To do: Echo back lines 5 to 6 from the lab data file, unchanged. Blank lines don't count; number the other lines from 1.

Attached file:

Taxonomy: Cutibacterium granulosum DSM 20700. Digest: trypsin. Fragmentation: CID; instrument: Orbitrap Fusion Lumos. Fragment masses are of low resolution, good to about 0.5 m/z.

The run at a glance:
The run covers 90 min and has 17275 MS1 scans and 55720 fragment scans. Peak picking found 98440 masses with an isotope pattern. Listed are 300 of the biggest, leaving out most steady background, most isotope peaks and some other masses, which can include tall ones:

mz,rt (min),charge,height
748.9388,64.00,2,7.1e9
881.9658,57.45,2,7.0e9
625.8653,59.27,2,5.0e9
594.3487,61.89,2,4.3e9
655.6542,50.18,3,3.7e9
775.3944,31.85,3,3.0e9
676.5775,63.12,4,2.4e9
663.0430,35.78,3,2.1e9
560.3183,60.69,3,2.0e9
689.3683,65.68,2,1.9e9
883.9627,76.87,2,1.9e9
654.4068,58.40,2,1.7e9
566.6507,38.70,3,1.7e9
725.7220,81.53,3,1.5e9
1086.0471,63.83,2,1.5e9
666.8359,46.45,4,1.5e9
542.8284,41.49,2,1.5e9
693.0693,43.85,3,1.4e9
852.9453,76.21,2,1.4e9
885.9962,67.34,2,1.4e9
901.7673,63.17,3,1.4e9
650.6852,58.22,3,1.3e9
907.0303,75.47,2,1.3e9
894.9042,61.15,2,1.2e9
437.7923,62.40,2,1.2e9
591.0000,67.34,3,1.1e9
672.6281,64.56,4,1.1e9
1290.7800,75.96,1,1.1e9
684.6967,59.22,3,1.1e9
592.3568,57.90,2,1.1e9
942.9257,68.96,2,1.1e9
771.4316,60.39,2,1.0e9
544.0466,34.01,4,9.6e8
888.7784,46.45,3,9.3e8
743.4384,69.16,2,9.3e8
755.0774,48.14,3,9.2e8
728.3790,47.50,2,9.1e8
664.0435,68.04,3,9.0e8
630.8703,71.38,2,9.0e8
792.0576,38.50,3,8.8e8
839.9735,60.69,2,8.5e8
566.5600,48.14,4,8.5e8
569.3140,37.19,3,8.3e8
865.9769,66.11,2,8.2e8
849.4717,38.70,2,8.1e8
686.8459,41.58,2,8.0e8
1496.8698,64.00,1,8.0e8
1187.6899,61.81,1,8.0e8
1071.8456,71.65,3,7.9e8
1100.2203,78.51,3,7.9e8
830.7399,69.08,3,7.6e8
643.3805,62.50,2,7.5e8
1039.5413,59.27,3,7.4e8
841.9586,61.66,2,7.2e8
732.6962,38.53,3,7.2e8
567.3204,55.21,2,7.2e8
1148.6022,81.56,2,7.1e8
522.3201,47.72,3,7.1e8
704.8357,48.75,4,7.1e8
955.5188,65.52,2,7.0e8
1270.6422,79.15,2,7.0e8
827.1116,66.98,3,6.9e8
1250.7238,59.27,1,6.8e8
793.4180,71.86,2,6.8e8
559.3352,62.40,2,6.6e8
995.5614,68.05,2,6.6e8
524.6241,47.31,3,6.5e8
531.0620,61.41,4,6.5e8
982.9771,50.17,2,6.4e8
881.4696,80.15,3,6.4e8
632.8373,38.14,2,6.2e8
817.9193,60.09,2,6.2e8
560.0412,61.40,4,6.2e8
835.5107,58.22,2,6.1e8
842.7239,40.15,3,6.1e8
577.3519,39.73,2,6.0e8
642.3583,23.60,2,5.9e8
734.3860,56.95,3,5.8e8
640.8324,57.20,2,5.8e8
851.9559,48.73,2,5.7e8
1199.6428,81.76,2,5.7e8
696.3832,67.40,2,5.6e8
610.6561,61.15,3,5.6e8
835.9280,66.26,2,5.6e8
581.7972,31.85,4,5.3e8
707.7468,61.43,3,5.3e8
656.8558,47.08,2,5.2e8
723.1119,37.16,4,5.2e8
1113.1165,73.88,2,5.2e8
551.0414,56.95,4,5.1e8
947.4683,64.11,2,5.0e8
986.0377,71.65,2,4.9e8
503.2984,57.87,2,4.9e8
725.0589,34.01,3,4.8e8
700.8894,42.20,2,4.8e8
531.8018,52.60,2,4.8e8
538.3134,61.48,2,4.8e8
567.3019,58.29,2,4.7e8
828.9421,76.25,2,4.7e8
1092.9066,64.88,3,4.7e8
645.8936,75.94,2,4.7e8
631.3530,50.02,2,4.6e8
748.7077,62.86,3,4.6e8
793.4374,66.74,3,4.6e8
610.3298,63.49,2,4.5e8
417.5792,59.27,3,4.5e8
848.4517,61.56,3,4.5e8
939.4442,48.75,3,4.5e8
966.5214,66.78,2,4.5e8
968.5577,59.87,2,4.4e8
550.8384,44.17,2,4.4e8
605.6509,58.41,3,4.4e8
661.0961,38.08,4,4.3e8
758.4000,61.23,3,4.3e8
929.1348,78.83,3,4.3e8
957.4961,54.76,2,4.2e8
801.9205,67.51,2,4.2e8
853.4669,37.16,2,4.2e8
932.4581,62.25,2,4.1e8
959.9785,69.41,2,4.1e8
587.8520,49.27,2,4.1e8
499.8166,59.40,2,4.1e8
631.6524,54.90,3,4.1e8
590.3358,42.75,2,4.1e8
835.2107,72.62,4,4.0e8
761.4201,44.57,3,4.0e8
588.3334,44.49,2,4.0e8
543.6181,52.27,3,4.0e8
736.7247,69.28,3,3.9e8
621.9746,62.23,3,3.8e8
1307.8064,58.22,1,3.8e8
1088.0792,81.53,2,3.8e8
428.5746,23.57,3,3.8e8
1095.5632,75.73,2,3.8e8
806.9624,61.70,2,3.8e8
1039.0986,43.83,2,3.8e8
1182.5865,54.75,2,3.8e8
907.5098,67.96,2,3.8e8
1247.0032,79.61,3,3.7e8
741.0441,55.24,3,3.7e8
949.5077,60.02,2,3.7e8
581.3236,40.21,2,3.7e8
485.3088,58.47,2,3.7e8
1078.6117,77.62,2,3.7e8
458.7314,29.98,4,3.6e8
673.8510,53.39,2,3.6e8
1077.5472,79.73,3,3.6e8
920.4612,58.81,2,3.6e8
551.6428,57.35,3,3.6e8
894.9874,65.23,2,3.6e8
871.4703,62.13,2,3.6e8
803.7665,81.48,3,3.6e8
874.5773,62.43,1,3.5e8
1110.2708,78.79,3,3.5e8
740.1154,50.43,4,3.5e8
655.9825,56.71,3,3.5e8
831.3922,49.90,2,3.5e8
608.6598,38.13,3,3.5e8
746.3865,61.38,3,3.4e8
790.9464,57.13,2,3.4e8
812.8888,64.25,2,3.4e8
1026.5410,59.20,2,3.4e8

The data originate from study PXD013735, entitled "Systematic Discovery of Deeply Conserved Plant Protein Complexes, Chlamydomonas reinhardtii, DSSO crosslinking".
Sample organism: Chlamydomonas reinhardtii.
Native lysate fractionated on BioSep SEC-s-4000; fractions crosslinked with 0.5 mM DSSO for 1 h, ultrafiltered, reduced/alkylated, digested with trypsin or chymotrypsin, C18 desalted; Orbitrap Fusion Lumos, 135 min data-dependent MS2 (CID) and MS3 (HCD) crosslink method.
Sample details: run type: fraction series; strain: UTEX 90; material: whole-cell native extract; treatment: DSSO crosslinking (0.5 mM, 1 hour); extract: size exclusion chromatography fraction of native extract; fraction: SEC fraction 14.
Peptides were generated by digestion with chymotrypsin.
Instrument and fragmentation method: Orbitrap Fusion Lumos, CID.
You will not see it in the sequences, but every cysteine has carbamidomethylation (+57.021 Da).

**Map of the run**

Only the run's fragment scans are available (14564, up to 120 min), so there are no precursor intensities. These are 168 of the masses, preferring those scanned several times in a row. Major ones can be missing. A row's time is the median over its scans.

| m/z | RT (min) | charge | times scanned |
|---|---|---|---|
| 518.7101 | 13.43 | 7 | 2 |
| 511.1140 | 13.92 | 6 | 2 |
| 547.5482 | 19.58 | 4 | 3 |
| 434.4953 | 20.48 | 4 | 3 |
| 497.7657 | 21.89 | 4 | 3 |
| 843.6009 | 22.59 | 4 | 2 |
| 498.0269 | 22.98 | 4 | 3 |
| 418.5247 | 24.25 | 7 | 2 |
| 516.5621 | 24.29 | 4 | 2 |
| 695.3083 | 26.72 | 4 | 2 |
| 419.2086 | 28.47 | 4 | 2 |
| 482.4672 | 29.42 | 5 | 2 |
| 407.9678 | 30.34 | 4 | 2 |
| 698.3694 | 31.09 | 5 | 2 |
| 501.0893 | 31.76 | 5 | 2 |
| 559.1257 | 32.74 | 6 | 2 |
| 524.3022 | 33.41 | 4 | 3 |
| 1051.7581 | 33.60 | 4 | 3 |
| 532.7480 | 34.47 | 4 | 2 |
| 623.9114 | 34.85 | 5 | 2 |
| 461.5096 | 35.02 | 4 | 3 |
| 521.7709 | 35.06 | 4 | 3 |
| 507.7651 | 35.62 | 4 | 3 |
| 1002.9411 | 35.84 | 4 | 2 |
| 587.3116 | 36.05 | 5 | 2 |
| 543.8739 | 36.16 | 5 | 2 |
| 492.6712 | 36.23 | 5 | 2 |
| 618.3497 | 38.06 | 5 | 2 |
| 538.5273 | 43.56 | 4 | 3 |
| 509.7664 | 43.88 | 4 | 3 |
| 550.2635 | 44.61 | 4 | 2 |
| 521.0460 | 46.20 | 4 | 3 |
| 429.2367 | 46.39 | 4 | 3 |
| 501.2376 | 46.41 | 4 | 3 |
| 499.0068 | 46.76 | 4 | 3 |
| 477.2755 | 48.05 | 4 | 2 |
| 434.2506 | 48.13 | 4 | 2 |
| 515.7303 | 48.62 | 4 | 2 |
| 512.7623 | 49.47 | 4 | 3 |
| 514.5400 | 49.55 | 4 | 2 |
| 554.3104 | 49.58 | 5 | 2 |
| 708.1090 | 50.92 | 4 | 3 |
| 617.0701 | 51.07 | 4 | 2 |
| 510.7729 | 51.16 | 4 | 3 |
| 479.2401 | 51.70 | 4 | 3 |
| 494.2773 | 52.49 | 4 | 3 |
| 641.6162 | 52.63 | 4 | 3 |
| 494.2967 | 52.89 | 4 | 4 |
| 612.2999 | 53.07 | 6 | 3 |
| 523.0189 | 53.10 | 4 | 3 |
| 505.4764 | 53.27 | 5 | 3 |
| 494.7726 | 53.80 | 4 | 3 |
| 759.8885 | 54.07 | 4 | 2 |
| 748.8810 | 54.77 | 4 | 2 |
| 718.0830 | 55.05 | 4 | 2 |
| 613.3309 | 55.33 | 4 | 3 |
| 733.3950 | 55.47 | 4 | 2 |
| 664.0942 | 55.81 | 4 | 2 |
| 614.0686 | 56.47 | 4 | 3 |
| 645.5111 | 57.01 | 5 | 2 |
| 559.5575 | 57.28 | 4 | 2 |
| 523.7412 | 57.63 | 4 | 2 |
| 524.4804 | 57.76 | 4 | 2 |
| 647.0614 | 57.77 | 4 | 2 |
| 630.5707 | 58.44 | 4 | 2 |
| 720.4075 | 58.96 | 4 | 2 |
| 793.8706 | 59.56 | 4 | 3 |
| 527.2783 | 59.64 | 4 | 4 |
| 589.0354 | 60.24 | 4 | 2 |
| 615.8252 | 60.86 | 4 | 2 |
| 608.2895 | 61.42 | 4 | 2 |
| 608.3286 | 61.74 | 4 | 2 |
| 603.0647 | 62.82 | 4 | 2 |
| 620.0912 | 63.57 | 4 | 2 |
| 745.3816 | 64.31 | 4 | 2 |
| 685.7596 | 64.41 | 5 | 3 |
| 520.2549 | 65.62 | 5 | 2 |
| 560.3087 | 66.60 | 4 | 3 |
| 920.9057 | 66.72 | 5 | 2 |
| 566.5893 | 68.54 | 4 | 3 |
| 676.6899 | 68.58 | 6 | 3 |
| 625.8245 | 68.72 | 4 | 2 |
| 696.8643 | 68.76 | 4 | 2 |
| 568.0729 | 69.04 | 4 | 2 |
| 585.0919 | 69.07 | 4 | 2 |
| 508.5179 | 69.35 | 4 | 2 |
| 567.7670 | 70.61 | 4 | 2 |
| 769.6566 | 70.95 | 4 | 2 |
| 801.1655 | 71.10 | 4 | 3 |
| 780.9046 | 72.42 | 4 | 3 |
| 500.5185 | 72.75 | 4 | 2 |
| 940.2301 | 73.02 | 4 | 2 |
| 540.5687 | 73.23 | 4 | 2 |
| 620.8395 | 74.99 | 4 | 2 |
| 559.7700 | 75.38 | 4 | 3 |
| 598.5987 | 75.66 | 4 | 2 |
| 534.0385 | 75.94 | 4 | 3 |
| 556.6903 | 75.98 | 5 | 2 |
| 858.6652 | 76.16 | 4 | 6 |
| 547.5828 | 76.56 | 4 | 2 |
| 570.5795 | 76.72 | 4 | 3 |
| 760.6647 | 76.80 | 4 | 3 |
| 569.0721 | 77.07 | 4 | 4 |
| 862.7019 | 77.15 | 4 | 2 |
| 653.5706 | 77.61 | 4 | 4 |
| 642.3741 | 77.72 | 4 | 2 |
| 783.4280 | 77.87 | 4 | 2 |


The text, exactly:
748.9388,64.00,2,7.1e9
881.9658,57.45,2,7.0e9